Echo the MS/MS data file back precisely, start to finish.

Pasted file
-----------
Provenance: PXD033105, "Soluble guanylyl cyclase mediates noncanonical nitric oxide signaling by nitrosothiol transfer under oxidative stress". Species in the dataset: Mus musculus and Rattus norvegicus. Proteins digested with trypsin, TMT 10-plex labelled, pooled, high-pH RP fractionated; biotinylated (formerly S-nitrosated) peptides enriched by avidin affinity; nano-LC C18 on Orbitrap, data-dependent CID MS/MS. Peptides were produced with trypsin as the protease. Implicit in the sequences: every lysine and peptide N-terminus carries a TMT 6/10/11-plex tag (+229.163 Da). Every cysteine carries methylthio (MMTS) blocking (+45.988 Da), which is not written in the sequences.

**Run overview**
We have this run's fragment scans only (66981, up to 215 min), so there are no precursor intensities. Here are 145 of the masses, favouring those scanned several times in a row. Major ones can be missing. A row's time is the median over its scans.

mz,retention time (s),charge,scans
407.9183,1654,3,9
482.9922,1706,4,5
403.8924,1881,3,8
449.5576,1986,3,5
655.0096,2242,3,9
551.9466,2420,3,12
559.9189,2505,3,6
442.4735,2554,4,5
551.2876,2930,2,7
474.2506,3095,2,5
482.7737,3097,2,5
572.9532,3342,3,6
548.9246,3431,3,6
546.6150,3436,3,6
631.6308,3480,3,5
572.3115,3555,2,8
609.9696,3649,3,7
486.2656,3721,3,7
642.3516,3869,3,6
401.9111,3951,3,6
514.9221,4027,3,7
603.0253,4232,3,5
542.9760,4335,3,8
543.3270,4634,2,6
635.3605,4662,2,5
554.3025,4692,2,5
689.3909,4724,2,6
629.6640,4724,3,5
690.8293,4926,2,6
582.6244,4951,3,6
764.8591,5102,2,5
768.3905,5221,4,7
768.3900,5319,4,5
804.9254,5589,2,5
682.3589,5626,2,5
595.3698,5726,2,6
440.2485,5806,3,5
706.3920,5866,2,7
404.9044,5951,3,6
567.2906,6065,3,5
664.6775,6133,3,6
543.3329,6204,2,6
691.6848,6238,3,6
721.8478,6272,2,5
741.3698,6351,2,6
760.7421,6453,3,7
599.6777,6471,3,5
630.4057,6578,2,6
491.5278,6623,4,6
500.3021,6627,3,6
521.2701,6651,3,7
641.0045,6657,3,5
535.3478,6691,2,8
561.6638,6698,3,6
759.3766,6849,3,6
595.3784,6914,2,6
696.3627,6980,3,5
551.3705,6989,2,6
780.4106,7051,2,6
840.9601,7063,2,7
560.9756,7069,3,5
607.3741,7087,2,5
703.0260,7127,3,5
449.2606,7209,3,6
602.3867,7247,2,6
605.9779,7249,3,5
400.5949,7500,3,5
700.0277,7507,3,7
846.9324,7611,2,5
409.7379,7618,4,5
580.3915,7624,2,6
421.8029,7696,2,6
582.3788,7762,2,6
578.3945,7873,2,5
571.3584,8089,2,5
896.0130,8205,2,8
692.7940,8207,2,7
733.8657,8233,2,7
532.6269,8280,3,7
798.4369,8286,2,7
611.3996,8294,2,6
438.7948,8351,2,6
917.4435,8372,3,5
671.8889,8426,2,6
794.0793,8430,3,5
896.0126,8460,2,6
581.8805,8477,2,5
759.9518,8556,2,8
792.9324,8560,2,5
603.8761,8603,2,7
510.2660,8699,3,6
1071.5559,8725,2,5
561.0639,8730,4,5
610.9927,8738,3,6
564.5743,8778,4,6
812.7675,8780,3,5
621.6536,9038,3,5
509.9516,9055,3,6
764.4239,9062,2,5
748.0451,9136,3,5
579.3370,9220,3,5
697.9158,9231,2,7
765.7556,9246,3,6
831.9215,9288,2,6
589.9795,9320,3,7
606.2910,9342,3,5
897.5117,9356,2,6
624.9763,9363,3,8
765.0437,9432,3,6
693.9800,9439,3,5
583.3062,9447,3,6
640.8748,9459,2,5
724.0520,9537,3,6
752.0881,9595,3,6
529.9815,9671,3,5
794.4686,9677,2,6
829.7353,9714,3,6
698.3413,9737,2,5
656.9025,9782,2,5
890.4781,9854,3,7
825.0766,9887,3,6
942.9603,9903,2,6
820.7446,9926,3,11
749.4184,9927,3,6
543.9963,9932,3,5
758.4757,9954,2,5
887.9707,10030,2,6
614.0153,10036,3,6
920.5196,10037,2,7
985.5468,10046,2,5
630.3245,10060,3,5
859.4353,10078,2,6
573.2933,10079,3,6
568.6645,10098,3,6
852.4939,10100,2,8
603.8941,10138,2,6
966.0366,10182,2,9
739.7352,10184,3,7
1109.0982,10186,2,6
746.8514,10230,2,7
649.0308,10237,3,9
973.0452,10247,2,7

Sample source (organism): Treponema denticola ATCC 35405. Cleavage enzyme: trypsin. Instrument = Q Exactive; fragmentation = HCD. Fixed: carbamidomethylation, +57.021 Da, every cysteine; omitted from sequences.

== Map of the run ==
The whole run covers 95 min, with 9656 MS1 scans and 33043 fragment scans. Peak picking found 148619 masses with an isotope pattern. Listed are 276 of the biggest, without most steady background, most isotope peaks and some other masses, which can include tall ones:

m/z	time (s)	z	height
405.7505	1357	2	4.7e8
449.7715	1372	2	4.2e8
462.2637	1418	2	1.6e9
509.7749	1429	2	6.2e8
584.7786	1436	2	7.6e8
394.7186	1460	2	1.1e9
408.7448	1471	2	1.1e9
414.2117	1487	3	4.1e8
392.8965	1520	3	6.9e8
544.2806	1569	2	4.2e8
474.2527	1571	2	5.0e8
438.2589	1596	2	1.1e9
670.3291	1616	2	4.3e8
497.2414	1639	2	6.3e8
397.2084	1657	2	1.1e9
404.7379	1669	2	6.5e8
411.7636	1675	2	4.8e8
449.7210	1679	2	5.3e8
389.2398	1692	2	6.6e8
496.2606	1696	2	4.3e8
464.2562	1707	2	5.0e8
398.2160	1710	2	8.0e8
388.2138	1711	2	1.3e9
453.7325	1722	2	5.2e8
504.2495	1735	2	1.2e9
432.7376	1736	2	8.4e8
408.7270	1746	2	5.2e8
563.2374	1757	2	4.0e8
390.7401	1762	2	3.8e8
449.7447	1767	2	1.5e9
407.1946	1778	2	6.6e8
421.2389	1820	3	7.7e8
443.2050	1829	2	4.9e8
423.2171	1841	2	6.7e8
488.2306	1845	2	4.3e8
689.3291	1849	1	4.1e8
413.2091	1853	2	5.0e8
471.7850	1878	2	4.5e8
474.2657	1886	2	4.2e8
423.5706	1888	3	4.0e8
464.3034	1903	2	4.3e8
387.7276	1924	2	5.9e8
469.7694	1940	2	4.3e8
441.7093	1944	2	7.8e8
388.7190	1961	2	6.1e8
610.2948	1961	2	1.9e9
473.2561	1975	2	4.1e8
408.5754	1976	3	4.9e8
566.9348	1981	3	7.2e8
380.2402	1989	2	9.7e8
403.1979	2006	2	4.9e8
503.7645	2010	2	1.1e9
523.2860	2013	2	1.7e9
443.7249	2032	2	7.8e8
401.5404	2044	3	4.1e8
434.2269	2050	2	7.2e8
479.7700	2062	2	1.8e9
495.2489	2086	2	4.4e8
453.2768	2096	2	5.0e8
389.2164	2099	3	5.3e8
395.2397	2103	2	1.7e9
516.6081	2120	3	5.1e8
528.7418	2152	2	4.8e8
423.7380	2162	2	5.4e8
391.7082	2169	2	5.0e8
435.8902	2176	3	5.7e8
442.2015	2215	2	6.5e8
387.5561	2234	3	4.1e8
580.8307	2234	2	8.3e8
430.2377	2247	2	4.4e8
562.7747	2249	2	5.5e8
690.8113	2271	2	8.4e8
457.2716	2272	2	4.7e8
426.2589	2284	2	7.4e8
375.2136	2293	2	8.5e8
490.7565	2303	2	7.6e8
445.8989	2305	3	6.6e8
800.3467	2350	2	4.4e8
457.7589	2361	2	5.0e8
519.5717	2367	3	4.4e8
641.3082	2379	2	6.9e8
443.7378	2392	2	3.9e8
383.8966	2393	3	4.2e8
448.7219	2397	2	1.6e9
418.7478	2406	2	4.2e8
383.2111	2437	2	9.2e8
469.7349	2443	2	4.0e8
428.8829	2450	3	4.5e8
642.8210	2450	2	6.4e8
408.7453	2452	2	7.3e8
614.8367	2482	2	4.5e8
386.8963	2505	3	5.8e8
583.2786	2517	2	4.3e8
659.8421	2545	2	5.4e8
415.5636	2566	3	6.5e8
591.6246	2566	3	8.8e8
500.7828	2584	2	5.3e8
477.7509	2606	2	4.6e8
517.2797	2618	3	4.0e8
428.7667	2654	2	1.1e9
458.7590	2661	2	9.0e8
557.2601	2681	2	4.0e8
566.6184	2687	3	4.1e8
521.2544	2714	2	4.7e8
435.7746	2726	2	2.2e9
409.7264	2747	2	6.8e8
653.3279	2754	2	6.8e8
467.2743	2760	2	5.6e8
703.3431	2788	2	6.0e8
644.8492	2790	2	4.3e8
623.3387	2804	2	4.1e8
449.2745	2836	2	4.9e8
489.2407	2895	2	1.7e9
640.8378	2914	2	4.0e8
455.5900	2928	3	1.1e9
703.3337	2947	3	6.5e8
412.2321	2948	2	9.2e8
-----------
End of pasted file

Provenance: PXD033105, "Soluble guanylyl cyclase mediates noncanonical nitric oxide signaling by nitrosothiol transfer under oxidative stress". Species in the dataset: Mus musculus and Rattus norvegicus. Proteins digested with trypsin, TMT 10-plex labelled, pooled, high-pH RP fractionated; biotinylated (formerly S-nitrosated) peptides enriched by avidin affinity; nano-LC C18 on Orbitrap, data-dependent CID MS/MS. Peptides were produced with trypsin as the protease. Implicit in the sequences: every lysine and peptide N-terminus carries a TMT 6/10/11-plex tag (+229.163 Da). Every cysteine carries methylthio (MMTS) blocking (+45.988 Da), which is not written in the sequences.

**Run overview**
We have this run's fragment scans only (66981, up to 215 min), so there are no precursor intensities. Here are 145 of the masses, favouring those scanned several times in a row. Major ones can be missing. A row's time is the median over its scans.

mz,retention time (s),charge,scans
407.9183,1654,3,9
482.9922,1706,4,5
403.8924,1881,3,8
449.5576,1986,3,5
655.0096,2242,3,9
551.9466,2420,3,12
559.9189,2505,3,6
442.4735,2554,4,5
551.2876,2930,2,7
474.2506,3095,2,5
482.7737,3097,2,5
572.9532,3342,3,6
548.9246,3431,3,6
546.6150,3436,3,6
631.6308,3480,3,5
572.3115,3555,2,8
609.9696,3649,3,7
486.2656,3721,3,7
642.3516,3869,3,6
401.9111,3951,3,6
514.9221,4027,3,7
603.0253,4232,3,5
542.9760,4335,3,8
543.3270,4634,2,6
635.3605,4662,2,5
554.3025,4692,2,5
689.3909,4724,2,6
629.6640,4724,3,5
690.8293,4926,2,6
582.6244,4951,3,6
764.8591,5102,2,5
768.3905,5221,4,7
768.3900,5319,4,5
804.9254,5589,2,5
682.3589,5626,2,5
595.3698,5726,2,6
440.2485,5806,3,5
706.3920,5866,2,7
404.9044,5951,3,6
567.2906,6065,3,5
664.6775,6133,3,6
543.3329,6204,2,6
691.6848,6238,3,6
721.8478,6272,2,5
741.3698,6351,2,6
760.7421,6453,3,7
599.6777,6471,3,5
630.4057,6578,2,6
491.5278,6623,4,6
500.3021,6627,3,6
521.2701,6651,3,7
641.0045,6657,3,5
535.3478,6691,2,8
561.6638,6698,3,6
759.3766,6849,3,6
595.3784,6914,2,6
696.3627,6980,3,5
551.3705,6989,2,6
780.4106,7051,2,6
840.9601,7063,2,7
560.9756,7069,3,5
607.3741,7087,2,5
703.0260,7127,3,5
449.2606,7209,3,6
602.3867,7247,2,6
605.9779,7249,3,5
400.5949,7500,3,5
700.0277,7507,3,7
846.9324,7611,2,5
409.7379,7618,4,5
580.3915,7624,2,6
421.8029,7696,2,6
582.3788,7762,2,6
578.3945,7873,2,5
571.3584,8089,2,5
896.0130,8205,2,8
692.7940,8207,2,7
733.8657,8233,2,7
532.6269,8280,3,7
798.4369,8286,2,7
611.3996,8294,2,6
438.7948,8351,2,6
917.4435,8372,3,5
671.8889,8426,2,6
794.0793,8430,3,5
896.0126,8460,2,6
581.8805,8477,2,5
759.9518,8556,2,8
792.9324,8560,2,5
603.8761,8603,2,7
510.2660,8699,3,6
1071.5559,8725,2,5
561.0639,8730,4,5
610.9927,8738,3,6
564.5743,8778,4,6
812.7675,8780,3,5
621.6536,9038,3,5
509.9516,9055,3,6
764.4239,9062,2,5
748.0451,9136,3,5
579.3370,9220,3,5
697.9158,9231,2,7
765.7556,9246,3,6
831.9215,9288,2,6
589.9795,9320,3,7
606.2910,9342,3,5
897.5117,9356,2,6
624.9763,9363,3,8
765.0437,9432,3,6
693.9800,9439,3,5
583.3062,9447,3,6
640.8748,9459,2,5
724.0520,9537,3,6
752.0881,9595,3,6
529.9815,9671,3,5
794.4686,9677,2,6
829.7353,9714,3,6
698.3413,9737,2,5
656.9025,9782,2,5
890.4781,9854,3,7
825.0766,9887,3,6
942.9603,9903,2,6
820.7446,9926,3,11
749.4184,9927,3,6
543.9963,9932,3,5
758.4757,9954,2,5
887.9707,10030,2,6
614.0153,10036,3,6
920.5196,10037,2,7
985.5468,10046,2,5
630.3245,10060,3,5
859.4353,10078,2,6
573.2933,10079,3,6
568.6645,10098,3,6
852.4939,10100,2,8
603.8941,10138,2,6
966.0366,10182,2,9
739.7352,10184,3,7
1109.0982,10186,2,6
746.8514,10230,2,7
649.0308,10237,3,9
973.0452,10247,2,7

Sample source (organism): Treponema denticola ATCC 35405. Cleavage enzyme: trypsin. Instrument = Q Exactive; fragmentation = HCD. Fixed: carbamidomethylation, +57.021 Da, every cysteine; omitted from sequences.

== Map of the run ==
The whole run covers 95 min, with 9656 MS1 scans and 33043 fragment scans. Peak picking found 148619 masses with an isotope pattern. Listed are 276 of the biggest, without most steady background, most isotope peaks and some other masses, which can include tall ones:

m/z	time (s)	z	height
405.7505	1357	2	4.7e8
449.7715	1372	2	4.2e8
462.2637	1418	2	1.6e9
509.7749	1429	2	6.2e8
584.7786	1436	2	7.6e8
394.7186	1460	2	1.1e9
408.7448	1471	2	1.1e9
414.2117	1487	3	4.1e8
392.8965	1520	3	6.9e8
544.2806	1569	2	4.2e8
474.2527	1571	2	5.0e8
438.2589	1596	2	1.1e9
670.3291	1616	2	4.3e8
497.2414	1639	2	6.3e8
397.2084	1657	2	1.1e9
404.7379	1669	2	6.5e8
411.7636	1675	2	4.8e8
449.7210	1679	2	5.3e8
389.2398	1692	2	6.6e8
496.2606	1696	2	4.3e8
464.2562	1707	2	5.0e8
398.2160	1710	2	8.0e8
388.2138	1711	2	1.3e9
453.7325	1722	2	5.2e8
504.2495	1735	2	1.2e9
432.7376	1736	2	8.4e8
408.7270	1746	2	5.2e8
563.2374	1757	2	4.0e8
390.7401	1762	2	3.8e8
449.7447	1767	2	1.5e9
407.1946	1778	2	6.6e8
421.2389	1820	3	7.7e8
443.2050	1829	2	4.9e8
423.2171	1841	2	6.7e8
488.2306	1845	2	4.3e8
689.3291	1849	1	4.1e8
413.2091	1853	2	5.0e8
471.7850	1878	2	4.5e8
474.2657	1886	2	4.2e8
423.5706	1888	3	4.0e8
464.3034	1903	2	4.3e8
387.7276	1924	2	5.9e8
469.7694	1940	2	4.3e8
441.7093	1944	2	7.8e8
388.7190	1961	2	6.1e8
610.2948	1961	2	1.9e9
473.2561	1975	2	4.1e8
408.5754	1976	3	4.9e8
566.9348	1981	3	7.2e8
380.2402	1989	2	9.7e8
403.1979	2006	2	4.9e8
503.7645	2010	2	1.1e9
523.2860	2013	2	1.7e9
443.7249	2032	2	7.8e8
401.5404	2044	3	4.1e8
434.2269	2050	2	7.2e8
479.7700	2062	2	1.8e9
495.2489	2086	2	4.4e8
453.2768	2096	2	5.0e8
389.2164	2099	3	5.3e8
395.2397	2103	2	1.7e9
516.6081	2120	3	5.1e8
528.7418	2152	2	4.8e8
423.7380	2162	2	5.4e8
391.7082	2169	2	5.0e8
435.8902	2176	3	5.7e8
442.2015	2215	2	6.5e8
387.5561	2234	3	4.1e8
580.8307	2234	2	8.3e8
430.2377	2247	2	4.4e8
562.7747	2249	2	5.5e8
690.8113	2271	2	8.4e8
457.2716	2272	2	4.7e8
426.2589	2284	2	7.4e8
375.2136	2293	2	8.5e8
490.7565	2303	2	7.6e8
445.8989	2305	3	6.6e8
800.3467	2350	2	4.4e8
457.7589	2361	2	5.0e8
519.5717	2367	3	4.4e8
641.3082	2379	2	6.9e8
443.7378	2392	2	3.9e8
383.8966	2393	3	4.2e8
448.7219	2397	2	1.6e9
418.7478	2406	2	4.2e8
383.2111	2437	2	9.2e8
469.7349	2443	2	4.0e8
428.8829	2450	3	4.5e8
642.8210	2450	2	6.4e8
408.7453	2452	2	7.3e8
614.8367	2482	2	4.5e8
386.8963	2505	3	5.8e8
583.2786	2517	2	4.3e8
659.8421	2545	2	5.4e8
415.5636	2566	3	6.5e8
591.6246	2566	3	8.8e8
500.7828	2584	2	5.3e8
477.7509	2606	2	4.6e8
517.2797	2618	3	4.0e8
428.7667	2654	2	1.1e9
458.7590	2661	2	9.0e8
557.2601	2681	2	4.0e8
566.6184	2687	3	4.1e8
521.2544	2714	2	4.7e8
435.7746	2726	2	2.2e9
409.7264	2747	2	6.8e8
653.3279	2754	2	6.8e8
467.2743	2760	2	5.6e8
703.3431	2788	2	6.0e8
644.8492	2790	2	4.3e8
623.3387	2804	2	4.1e8
449.2745	2836	2	4.9e8
489.2407	2895	2	1.7e9
640.8378	2914	2	4.0e8
455.5900	2928	3	1.1e9
703.3337	2947	3	6.5e8
412.2321	2948	2	9.2e8